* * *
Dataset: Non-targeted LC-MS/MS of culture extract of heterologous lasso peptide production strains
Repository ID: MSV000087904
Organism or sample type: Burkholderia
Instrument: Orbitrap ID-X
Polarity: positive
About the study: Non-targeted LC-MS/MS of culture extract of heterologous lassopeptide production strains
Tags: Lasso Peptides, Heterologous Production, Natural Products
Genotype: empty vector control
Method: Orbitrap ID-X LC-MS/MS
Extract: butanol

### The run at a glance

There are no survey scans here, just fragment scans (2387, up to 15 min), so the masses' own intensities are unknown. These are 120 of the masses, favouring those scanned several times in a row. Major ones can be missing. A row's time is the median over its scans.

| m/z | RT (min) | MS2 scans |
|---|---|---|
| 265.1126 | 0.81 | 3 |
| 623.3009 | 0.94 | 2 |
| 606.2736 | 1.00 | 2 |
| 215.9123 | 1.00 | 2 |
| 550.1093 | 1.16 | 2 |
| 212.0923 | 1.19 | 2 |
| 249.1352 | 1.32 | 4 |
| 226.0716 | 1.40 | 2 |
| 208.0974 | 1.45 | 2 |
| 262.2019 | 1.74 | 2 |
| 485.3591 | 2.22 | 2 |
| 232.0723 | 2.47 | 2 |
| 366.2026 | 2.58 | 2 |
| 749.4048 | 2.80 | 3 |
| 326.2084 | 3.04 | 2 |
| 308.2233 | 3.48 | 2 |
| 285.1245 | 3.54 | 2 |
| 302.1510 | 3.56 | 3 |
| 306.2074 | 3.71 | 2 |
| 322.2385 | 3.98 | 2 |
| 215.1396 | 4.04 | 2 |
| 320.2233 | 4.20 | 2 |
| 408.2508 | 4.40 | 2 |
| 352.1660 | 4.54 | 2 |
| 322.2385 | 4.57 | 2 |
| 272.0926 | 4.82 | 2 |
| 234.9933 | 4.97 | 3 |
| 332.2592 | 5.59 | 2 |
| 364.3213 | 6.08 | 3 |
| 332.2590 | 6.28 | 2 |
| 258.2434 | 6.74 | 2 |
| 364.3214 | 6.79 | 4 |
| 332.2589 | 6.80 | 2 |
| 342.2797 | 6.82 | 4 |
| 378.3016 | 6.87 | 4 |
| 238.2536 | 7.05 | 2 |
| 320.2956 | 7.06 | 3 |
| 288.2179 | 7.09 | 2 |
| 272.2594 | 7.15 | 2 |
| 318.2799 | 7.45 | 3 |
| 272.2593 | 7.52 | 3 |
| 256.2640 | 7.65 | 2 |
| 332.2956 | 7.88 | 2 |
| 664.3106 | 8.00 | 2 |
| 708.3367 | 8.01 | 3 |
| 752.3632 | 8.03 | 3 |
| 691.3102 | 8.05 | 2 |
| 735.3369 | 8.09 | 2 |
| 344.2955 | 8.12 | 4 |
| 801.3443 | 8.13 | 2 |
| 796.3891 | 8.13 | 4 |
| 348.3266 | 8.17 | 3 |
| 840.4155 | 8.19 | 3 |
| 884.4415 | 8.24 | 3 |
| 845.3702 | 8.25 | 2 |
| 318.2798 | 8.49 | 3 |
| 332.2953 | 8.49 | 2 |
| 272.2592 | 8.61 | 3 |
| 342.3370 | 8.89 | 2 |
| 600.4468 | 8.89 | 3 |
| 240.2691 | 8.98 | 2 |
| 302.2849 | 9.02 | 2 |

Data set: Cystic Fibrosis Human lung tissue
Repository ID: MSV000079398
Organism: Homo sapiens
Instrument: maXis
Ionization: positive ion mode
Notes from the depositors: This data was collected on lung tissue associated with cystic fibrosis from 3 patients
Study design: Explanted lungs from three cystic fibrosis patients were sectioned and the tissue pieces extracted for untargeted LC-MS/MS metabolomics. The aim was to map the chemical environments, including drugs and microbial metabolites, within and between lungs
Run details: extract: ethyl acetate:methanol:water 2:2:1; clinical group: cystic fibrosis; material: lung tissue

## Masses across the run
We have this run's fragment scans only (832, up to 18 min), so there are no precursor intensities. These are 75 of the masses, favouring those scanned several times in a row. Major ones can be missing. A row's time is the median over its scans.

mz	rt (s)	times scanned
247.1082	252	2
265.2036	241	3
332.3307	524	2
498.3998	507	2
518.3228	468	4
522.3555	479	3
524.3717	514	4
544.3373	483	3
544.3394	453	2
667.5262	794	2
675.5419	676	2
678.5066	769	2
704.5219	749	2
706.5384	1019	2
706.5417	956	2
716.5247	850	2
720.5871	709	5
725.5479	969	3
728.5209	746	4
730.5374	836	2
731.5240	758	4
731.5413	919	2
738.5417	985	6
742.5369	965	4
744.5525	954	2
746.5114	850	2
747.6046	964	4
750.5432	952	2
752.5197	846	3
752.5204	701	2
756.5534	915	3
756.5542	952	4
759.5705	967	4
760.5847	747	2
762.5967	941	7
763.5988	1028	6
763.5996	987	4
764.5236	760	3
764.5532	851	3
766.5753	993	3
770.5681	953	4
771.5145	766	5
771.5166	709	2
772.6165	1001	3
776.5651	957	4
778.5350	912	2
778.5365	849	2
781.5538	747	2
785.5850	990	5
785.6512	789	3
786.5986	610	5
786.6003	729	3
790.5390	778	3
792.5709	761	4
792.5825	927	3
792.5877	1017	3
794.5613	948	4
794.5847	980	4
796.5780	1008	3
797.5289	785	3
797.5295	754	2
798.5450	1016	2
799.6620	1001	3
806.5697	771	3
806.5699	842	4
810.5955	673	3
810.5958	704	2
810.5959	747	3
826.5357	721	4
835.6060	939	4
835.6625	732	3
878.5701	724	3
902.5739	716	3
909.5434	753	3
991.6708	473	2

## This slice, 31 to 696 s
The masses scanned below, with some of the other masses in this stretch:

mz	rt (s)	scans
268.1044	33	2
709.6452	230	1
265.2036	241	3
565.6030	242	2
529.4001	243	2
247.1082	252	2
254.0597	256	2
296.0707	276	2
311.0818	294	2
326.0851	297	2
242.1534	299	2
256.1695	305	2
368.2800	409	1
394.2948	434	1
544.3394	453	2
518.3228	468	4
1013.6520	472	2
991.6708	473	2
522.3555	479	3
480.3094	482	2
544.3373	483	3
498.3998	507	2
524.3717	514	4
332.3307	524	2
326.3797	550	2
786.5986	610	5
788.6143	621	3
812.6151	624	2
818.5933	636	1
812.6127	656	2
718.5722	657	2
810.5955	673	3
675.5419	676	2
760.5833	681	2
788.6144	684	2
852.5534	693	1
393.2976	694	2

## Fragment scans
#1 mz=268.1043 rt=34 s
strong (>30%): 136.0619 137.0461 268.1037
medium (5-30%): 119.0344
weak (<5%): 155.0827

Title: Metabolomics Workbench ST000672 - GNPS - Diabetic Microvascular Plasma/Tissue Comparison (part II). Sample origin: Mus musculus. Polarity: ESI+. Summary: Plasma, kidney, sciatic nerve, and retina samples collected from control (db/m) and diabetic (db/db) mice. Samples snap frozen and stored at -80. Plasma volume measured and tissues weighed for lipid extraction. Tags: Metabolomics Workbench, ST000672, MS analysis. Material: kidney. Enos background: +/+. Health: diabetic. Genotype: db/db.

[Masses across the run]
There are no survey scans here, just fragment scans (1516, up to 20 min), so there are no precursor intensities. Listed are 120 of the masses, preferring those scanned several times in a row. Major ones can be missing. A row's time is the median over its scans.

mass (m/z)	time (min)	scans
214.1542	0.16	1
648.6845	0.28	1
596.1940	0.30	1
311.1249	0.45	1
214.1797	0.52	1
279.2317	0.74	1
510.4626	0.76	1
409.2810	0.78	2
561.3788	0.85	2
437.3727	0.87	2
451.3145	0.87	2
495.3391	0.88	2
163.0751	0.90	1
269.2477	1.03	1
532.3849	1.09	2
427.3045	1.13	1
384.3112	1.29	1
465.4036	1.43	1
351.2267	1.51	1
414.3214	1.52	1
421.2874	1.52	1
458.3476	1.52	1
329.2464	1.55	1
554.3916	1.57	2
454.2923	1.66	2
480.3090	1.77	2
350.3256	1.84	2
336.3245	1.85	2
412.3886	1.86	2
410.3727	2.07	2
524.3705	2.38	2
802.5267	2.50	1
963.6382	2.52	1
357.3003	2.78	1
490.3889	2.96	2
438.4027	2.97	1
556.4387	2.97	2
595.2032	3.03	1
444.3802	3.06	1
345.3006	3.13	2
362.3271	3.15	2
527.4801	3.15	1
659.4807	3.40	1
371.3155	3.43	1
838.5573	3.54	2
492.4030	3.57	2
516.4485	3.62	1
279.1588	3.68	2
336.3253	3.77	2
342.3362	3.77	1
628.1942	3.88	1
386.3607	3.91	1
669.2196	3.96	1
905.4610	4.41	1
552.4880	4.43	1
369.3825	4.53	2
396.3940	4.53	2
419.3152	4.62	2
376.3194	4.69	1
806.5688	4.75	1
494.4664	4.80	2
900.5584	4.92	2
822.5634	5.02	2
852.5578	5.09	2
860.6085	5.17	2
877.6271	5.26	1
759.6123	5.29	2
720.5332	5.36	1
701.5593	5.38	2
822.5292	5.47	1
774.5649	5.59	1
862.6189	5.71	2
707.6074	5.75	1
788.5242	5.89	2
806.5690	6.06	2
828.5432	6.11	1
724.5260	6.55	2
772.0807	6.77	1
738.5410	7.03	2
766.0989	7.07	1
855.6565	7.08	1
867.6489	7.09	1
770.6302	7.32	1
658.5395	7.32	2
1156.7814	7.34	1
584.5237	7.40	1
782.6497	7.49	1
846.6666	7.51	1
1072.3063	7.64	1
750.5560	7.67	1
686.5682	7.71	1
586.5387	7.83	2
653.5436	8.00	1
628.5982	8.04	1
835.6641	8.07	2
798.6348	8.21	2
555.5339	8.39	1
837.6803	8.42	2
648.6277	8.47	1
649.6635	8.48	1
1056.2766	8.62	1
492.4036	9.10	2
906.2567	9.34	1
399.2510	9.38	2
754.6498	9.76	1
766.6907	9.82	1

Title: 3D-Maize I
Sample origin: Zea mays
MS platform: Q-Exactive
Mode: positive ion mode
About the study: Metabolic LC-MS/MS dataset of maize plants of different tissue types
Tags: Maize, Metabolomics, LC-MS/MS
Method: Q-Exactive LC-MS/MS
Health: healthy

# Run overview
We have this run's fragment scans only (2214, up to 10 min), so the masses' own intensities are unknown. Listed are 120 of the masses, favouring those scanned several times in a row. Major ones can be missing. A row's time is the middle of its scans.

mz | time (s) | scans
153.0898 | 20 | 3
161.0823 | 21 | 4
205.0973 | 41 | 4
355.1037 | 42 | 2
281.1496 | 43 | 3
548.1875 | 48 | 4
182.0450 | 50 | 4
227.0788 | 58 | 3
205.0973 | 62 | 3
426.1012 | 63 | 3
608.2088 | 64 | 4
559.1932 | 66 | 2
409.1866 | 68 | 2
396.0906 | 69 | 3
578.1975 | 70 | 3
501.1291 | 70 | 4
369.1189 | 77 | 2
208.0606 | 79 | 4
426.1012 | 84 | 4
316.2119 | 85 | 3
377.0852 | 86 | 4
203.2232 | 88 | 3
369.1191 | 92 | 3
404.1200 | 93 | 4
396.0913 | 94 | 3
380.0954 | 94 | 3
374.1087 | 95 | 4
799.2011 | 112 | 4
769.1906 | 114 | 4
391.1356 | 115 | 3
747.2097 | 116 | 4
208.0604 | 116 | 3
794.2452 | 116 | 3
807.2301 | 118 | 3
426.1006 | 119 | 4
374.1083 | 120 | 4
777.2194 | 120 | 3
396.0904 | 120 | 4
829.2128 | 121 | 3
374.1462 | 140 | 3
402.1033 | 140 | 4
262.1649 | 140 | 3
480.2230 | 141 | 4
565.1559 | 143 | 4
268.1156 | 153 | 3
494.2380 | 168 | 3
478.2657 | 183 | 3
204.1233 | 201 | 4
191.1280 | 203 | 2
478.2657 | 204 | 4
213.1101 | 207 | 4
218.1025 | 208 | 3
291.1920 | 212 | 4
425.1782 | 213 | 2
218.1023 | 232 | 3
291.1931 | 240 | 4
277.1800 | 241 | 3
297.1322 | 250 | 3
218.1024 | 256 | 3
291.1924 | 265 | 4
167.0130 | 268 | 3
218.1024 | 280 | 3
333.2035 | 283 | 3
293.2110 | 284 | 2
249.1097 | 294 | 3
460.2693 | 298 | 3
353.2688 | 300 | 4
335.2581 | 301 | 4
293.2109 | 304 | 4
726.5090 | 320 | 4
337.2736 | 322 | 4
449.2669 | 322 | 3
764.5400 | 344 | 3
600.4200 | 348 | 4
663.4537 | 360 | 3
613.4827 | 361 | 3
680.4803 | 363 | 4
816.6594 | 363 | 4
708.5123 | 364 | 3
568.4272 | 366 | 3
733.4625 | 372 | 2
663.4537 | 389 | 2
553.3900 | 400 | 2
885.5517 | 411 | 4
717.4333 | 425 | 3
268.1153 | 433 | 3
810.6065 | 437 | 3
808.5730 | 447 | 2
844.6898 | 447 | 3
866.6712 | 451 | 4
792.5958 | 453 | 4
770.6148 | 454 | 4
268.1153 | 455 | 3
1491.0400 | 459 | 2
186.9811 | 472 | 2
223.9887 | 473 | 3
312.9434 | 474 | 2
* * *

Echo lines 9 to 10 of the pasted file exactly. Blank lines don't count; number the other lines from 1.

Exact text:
Method: Orbitrap ID-X LC-MS/MS
Extract: butanol